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The Demon's Lexicon, by Sarah Rees Brennan
Sarah Rees Brenann is one of the slightly incestuous circle - including Holly Black and Cassandra Clare - of Harry Potter Big Name Fans who made it big in the YA urban fantasy world.  She's also, as far as I can tell, one of the nicest and most talented - I've been following her work for years, and she comes across ad genuinely sweet, thoughtful, funny, and prolific.  And she's made the transition to profic brilliantly - The Demon's Lexicon is one of the better books I've read this year.

On Amazon: The Demon's Lexicon
Author Blog: Into that world inverted
Length: 322 Pages

My Review:

Our protagonist is Nick, a cranky sixteen-year-old who lives with his crippled older brother and insane mother. He keeps his sword under the sink, because it has to be kept somewhere, and they're on the run from a magician with a grudge, for reasons undisclosed.  When a couple of kids of their school show up and trun out to  be marked for death by the same magician who's chasing them Nick and Alan's lives get vastly more complicated.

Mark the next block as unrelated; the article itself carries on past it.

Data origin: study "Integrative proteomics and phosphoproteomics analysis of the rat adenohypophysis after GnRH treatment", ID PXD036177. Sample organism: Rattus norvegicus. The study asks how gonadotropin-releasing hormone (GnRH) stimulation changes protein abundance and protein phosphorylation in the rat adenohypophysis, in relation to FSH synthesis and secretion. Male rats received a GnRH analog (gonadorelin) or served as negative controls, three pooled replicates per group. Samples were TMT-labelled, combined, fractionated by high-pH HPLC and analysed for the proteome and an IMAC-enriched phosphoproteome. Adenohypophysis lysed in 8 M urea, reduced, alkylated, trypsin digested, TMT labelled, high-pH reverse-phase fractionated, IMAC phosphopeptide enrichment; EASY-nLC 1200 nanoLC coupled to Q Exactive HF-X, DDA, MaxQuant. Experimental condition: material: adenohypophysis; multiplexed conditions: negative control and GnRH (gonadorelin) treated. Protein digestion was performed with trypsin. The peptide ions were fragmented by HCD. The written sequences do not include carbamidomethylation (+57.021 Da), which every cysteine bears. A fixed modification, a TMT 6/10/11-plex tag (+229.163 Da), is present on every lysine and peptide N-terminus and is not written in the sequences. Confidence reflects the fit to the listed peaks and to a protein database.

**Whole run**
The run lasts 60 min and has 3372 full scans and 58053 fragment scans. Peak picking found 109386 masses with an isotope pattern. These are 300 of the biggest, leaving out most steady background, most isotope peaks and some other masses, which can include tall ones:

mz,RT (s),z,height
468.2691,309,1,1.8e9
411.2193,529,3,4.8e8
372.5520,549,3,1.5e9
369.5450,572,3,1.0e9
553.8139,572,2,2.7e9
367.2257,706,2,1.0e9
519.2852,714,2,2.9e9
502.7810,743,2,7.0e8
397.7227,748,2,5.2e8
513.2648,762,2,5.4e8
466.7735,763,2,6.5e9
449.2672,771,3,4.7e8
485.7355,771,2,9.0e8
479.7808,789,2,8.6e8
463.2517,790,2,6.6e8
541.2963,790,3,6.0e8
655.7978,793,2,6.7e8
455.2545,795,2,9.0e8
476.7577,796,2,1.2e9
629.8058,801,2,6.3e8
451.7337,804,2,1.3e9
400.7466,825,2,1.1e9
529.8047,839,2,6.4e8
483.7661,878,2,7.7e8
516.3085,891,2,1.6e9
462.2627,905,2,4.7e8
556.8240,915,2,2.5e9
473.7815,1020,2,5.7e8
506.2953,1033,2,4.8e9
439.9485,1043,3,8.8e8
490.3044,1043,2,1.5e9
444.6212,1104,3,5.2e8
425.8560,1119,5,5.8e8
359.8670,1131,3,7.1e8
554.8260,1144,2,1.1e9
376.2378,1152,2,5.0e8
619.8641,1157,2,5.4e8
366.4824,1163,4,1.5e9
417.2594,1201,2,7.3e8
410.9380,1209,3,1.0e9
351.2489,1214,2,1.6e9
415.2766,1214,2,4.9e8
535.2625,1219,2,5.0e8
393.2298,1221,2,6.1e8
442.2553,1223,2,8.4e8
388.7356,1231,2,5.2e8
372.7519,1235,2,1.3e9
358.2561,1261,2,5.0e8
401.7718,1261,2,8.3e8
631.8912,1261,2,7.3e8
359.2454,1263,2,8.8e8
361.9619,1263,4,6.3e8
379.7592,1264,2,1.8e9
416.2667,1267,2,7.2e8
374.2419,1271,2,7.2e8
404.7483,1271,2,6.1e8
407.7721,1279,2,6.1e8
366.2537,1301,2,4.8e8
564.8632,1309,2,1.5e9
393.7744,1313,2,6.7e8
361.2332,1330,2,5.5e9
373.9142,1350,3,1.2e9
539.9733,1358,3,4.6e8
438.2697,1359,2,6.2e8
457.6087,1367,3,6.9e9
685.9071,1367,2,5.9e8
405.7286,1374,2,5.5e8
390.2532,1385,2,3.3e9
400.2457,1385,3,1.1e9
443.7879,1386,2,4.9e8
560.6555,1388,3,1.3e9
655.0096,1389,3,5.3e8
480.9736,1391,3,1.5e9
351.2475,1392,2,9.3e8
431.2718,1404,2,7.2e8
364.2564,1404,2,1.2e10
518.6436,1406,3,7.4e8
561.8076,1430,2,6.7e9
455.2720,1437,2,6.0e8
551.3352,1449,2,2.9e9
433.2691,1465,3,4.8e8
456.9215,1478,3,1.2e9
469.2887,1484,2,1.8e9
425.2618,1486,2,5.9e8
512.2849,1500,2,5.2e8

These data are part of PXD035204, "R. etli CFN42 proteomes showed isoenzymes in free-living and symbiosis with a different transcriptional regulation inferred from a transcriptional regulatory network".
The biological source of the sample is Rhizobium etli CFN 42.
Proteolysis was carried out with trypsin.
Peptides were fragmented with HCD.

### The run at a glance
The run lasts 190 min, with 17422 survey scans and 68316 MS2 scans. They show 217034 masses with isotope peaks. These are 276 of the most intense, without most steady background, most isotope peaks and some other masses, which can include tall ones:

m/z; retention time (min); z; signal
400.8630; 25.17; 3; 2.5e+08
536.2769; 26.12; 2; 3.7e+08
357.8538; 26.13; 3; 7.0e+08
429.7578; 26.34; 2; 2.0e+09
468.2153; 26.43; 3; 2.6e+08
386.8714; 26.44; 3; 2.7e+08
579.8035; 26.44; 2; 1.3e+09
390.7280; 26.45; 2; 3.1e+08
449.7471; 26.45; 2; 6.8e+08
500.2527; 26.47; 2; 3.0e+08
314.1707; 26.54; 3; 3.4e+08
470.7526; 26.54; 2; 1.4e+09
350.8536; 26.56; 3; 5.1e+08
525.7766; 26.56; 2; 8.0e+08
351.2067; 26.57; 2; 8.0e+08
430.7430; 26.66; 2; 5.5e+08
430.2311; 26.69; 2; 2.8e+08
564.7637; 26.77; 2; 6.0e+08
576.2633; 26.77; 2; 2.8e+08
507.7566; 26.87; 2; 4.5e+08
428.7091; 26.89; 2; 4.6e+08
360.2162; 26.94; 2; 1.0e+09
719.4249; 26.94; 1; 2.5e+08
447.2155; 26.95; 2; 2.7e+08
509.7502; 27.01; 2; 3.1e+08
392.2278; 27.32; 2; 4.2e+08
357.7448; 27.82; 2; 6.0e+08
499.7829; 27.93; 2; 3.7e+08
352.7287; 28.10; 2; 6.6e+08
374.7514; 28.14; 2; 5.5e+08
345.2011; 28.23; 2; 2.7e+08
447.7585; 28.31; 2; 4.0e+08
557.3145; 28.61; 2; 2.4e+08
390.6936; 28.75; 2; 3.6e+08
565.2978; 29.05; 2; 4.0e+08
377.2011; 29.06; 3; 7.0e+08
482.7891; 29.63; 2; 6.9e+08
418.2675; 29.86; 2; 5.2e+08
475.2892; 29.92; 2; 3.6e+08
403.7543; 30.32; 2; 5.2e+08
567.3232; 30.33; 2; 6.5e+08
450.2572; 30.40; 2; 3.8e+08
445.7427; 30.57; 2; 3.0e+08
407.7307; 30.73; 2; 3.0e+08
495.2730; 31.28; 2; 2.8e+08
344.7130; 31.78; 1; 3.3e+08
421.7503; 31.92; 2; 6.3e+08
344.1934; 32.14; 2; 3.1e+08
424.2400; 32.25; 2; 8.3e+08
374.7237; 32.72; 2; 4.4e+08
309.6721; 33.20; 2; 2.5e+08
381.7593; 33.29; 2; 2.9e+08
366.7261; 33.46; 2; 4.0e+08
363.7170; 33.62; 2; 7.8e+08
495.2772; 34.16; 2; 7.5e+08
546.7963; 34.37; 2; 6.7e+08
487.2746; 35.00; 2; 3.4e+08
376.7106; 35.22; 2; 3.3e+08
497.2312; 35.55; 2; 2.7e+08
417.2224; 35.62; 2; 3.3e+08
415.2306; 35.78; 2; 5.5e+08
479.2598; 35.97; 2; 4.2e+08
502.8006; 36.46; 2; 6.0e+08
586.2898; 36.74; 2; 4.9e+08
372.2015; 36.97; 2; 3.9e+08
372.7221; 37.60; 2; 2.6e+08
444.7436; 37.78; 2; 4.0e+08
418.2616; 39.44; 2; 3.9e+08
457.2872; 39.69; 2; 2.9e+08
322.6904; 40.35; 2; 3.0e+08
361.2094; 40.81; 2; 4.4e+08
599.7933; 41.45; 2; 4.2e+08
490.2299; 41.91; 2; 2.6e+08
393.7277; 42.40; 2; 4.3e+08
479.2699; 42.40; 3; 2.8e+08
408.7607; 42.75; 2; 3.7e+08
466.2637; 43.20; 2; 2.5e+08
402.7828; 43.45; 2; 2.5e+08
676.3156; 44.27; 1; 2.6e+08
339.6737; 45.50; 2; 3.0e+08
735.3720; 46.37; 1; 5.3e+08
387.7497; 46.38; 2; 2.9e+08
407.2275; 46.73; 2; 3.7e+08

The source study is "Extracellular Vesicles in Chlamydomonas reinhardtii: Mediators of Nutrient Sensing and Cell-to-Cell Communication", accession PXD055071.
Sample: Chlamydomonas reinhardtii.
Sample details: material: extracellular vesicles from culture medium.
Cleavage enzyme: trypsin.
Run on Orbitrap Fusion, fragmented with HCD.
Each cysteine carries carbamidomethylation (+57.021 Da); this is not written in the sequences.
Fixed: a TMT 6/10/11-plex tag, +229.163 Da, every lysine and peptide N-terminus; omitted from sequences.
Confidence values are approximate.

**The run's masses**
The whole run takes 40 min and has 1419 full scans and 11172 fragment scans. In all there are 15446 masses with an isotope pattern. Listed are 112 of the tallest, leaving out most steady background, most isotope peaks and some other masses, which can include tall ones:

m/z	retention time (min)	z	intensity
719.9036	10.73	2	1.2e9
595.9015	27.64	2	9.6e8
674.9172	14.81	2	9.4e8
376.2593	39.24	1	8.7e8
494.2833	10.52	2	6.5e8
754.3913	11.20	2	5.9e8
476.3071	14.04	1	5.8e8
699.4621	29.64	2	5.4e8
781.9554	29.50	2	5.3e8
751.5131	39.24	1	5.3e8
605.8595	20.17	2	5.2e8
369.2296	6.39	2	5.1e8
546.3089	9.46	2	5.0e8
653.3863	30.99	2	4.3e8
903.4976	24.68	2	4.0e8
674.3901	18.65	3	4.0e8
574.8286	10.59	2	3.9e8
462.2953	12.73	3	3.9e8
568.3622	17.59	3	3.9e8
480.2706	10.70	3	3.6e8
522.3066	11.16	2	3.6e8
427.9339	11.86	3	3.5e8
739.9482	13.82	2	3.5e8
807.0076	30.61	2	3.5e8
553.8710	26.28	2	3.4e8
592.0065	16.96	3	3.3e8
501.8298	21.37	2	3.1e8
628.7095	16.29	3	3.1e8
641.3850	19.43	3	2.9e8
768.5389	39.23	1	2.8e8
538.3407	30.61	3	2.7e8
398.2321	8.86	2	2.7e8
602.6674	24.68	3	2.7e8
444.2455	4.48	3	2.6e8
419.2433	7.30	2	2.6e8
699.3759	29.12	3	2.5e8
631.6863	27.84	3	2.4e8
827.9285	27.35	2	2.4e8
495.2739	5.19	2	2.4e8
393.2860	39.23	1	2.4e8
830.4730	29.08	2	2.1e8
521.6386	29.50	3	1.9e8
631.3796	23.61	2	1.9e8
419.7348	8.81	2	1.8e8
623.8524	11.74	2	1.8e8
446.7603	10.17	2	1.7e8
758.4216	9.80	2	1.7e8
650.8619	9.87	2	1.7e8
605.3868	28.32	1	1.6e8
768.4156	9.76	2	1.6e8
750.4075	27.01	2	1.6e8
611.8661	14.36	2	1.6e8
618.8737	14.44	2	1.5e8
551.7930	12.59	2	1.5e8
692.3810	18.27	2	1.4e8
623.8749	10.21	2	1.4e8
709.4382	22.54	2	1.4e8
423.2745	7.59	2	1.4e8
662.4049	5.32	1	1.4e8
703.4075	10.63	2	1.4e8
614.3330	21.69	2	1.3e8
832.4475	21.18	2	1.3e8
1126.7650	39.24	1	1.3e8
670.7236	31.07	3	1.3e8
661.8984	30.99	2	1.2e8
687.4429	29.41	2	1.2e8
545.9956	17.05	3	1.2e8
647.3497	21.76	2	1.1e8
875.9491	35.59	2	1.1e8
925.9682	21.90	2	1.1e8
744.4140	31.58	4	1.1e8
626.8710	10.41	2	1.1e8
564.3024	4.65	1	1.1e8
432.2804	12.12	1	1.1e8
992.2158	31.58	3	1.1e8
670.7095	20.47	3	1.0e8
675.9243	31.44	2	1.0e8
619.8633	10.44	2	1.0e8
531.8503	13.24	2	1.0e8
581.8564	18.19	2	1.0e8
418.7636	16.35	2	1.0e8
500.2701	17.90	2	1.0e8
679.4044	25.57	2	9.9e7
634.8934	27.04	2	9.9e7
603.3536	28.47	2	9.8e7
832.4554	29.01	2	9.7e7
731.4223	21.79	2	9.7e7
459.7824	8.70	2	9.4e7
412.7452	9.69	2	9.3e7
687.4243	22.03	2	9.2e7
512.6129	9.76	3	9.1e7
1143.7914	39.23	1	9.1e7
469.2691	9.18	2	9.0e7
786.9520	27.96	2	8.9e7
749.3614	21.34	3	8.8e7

I blather about characters a lot because I love characters, and Nick's a doozy.  What seems at first to surliness is slowly revealed to be an extreme and disturbing disconnection from just about everything around him.  The only thing Nick seems to really love is his brother, Alan , and even Alan is confusing to him.  It's this devotion and trust which become a major source of conflict - Alan is keeping secrets, Alan is lying to Nick, Alan has a plan, some end game, that he isn't sharing. And when Nick finally figures he can't trust Alan anymore, he pretty much goes bonkers.

To top it off, Nick's an absolutely unreliable narrator.  I love unreliable narrators, they're the best kind.  The gaps and silences in the text speak volumes - Nick's puzzlement at people and emotions and the world around him and the way people behave is such an interesting view of the world, and the gaps and silences created speak multitudes.

I won't spoil the twist at the end, except to tell you that the final third of the book is utterly gripping and absolutely worth the read.

The book's only weakness is the occasional convolutedness of the world-building. It seems at times a little over-the-top and doesn't alway link into the narrative - but the book is the first of a series, so what seems irrelevant now may turn into plot-crucial information at a later date.

In any case, highly recommended.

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